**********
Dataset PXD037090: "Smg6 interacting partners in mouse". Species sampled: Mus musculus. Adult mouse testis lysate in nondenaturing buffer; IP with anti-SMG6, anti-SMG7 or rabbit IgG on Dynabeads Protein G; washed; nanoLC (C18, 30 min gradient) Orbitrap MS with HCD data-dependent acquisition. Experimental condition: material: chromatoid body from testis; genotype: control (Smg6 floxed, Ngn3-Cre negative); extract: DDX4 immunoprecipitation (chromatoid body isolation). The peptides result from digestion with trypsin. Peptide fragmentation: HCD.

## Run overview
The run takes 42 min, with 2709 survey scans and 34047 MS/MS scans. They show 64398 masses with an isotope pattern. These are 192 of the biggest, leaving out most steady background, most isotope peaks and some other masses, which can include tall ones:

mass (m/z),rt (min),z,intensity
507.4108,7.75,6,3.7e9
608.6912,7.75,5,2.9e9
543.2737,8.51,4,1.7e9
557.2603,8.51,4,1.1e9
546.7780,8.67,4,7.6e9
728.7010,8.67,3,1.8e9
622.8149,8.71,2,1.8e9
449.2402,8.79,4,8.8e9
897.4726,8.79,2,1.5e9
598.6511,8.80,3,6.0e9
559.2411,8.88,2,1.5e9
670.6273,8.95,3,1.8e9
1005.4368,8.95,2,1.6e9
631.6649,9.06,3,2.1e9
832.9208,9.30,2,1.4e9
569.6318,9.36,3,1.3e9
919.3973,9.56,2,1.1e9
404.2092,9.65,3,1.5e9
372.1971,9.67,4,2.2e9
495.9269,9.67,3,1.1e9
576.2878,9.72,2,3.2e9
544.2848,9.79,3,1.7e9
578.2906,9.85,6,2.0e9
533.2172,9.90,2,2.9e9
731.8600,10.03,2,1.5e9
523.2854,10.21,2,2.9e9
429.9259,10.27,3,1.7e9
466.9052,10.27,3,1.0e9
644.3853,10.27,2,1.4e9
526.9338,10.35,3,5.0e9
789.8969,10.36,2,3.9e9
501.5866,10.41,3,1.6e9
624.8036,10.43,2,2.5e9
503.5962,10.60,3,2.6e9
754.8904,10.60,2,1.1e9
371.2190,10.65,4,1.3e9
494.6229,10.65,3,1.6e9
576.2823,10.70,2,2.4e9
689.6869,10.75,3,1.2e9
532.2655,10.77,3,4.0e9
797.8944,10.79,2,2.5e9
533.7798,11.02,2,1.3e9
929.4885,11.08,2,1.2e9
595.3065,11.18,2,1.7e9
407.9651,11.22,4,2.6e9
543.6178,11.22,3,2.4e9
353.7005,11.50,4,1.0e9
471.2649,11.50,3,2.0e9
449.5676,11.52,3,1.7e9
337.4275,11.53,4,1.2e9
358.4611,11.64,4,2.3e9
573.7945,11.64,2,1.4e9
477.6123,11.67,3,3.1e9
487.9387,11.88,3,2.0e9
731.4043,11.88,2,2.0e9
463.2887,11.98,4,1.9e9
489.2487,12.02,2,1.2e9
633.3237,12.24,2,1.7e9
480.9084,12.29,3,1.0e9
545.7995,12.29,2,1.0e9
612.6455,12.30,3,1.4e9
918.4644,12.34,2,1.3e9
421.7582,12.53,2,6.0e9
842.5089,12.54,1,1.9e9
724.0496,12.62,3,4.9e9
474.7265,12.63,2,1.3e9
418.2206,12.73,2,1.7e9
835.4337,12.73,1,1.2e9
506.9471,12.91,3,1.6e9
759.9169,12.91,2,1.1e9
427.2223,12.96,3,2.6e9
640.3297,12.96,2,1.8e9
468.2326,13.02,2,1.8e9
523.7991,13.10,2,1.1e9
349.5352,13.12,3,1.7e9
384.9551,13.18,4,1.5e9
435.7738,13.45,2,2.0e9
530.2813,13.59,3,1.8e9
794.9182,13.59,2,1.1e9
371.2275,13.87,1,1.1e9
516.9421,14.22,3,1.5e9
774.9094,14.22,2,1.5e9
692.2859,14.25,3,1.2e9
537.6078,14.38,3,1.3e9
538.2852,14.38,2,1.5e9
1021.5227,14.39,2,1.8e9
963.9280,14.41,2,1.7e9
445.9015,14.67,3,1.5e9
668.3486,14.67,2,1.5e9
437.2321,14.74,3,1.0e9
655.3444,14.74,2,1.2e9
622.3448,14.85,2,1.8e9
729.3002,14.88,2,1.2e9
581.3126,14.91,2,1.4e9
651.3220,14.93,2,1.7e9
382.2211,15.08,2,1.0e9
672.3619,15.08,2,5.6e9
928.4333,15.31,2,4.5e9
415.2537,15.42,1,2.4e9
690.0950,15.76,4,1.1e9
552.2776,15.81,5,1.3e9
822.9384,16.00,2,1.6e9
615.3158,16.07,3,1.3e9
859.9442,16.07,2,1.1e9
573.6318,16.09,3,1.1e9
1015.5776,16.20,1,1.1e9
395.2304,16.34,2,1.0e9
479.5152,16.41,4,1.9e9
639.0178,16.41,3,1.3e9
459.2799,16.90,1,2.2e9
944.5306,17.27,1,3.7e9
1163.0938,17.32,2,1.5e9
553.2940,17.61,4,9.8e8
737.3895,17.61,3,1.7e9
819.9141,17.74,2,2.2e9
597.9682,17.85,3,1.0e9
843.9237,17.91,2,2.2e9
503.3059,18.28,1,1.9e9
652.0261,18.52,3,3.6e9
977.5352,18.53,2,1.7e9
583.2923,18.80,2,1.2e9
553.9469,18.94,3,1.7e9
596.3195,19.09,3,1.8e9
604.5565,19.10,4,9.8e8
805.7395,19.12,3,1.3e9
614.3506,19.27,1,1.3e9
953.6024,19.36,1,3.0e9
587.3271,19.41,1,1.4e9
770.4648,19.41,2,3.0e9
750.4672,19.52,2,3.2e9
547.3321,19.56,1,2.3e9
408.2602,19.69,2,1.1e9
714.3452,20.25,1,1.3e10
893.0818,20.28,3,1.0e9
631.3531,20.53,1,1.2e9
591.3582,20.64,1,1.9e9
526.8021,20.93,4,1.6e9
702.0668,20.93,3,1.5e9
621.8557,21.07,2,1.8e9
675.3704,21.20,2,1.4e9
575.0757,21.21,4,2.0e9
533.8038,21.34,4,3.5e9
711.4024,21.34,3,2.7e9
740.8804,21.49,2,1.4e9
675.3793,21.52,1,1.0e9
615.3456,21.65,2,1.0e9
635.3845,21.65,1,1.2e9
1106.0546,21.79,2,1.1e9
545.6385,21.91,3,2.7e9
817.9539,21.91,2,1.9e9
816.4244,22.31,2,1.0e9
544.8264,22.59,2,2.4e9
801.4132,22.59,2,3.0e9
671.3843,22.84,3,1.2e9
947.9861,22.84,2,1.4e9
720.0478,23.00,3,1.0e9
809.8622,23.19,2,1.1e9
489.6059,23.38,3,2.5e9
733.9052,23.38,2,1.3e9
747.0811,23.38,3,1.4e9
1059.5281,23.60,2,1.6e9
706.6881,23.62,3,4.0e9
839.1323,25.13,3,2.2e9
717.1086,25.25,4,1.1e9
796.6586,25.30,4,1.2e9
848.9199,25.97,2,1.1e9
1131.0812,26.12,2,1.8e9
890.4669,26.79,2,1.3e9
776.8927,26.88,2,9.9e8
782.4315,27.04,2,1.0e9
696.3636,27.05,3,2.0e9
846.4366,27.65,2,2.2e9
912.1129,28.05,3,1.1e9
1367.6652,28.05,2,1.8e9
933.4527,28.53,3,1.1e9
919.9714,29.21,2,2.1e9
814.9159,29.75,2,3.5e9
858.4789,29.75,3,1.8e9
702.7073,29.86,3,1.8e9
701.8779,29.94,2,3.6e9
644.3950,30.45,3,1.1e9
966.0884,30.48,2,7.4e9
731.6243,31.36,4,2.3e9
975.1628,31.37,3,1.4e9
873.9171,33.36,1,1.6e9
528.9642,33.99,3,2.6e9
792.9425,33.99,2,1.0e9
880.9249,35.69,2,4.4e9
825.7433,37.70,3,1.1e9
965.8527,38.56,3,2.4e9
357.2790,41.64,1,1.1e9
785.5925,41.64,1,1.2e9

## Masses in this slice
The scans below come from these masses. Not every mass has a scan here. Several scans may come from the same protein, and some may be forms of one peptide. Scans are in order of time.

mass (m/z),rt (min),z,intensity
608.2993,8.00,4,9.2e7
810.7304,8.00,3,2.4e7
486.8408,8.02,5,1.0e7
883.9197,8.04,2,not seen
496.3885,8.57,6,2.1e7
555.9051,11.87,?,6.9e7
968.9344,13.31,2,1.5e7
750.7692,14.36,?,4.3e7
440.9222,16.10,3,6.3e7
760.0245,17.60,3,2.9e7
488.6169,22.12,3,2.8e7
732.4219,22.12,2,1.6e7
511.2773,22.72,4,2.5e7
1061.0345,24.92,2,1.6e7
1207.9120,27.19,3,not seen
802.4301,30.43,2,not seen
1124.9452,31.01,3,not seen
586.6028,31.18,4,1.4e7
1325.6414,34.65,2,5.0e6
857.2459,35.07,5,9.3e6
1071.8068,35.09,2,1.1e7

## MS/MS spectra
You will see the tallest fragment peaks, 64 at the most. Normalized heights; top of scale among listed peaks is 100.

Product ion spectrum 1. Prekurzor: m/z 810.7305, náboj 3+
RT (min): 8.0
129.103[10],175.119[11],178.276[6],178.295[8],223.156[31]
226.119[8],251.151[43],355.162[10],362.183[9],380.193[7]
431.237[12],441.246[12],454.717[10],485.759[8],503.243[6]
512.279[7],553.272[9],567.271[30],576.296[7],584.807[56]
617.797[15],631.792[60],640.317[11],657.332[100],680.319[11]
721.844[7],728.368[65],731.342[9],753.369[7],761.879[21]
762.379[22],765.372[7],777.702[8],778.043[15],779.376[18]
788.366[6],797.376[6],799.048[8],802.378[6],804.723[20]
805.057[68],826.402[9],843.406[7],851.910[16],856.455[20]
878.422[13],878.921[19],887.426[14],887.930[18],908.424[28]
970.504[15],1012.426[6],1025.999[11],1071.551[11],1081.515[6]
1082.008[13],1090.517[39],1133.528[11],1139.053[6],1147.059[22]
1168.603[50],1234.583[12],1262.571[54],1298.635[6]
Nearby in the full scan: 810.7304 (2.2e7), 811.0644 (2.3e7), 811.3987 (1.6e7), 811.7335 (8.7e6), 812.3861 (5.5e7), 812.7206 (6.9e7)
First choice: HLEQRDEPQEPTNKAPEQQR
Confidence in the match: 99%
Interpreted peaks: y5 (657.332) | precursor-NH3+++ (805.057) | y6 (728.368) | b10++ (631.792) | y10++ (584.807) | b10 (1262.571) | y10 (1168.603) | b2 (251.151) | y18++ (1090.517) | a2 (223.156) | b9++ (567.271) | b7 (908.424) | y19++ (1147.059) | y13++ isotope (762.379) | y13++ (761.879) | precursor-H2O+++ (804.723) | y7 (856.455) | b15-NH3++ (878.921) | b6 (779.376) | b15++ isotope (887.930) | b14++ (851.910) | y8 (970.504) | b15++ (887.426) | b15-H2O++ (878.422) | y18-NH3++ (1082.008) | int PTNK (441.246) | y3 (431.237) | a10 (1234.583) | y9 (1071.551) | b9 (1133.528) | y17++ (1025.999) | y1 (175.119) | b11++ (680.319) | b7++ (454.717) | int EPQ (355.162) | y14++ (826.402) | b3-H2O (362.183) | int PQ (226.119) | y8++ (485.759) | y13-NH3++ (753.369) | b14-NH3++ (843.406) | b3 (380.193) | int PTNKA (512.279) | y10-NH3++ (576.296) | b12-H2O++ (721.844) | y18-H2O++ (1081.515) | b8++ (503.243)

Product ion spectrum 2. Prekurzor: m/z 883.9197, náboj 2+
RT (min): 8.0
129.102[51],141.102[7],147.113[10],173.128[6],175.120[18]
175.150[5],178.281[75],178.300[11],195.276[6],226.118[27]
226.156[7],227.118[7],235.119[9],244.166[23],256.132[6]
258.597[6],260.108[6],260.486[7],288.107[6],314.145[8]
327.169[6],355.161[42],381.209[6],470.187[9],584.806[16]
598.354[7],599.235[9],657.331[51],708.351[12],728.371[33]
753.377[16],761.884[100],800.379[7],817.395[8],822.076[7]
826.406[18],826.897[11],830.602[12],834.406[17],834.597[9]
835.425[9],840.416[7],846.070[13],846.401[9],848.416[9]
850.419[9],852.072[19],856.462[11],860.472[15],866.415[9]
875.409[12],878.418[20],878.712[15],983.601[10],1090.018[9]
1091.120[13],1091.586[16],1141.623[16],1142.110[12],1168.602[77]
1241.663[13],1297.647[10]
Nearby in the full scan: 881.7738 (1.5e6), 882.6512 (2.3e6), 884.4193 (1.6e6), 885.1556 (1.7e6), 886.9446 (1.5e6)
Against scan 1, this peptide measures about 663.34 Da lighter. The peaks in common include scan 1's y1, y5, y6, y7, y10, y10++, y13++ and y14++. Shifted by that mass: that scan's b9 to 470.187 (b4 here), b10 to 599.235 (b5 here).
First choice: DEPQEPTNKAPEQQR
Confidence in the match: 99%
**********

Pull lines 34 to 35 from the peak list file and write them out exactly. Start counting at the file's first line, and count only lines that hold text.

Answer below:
526.9338,10.35,3,5.0e9
789.8969,10.36,2,3.9e9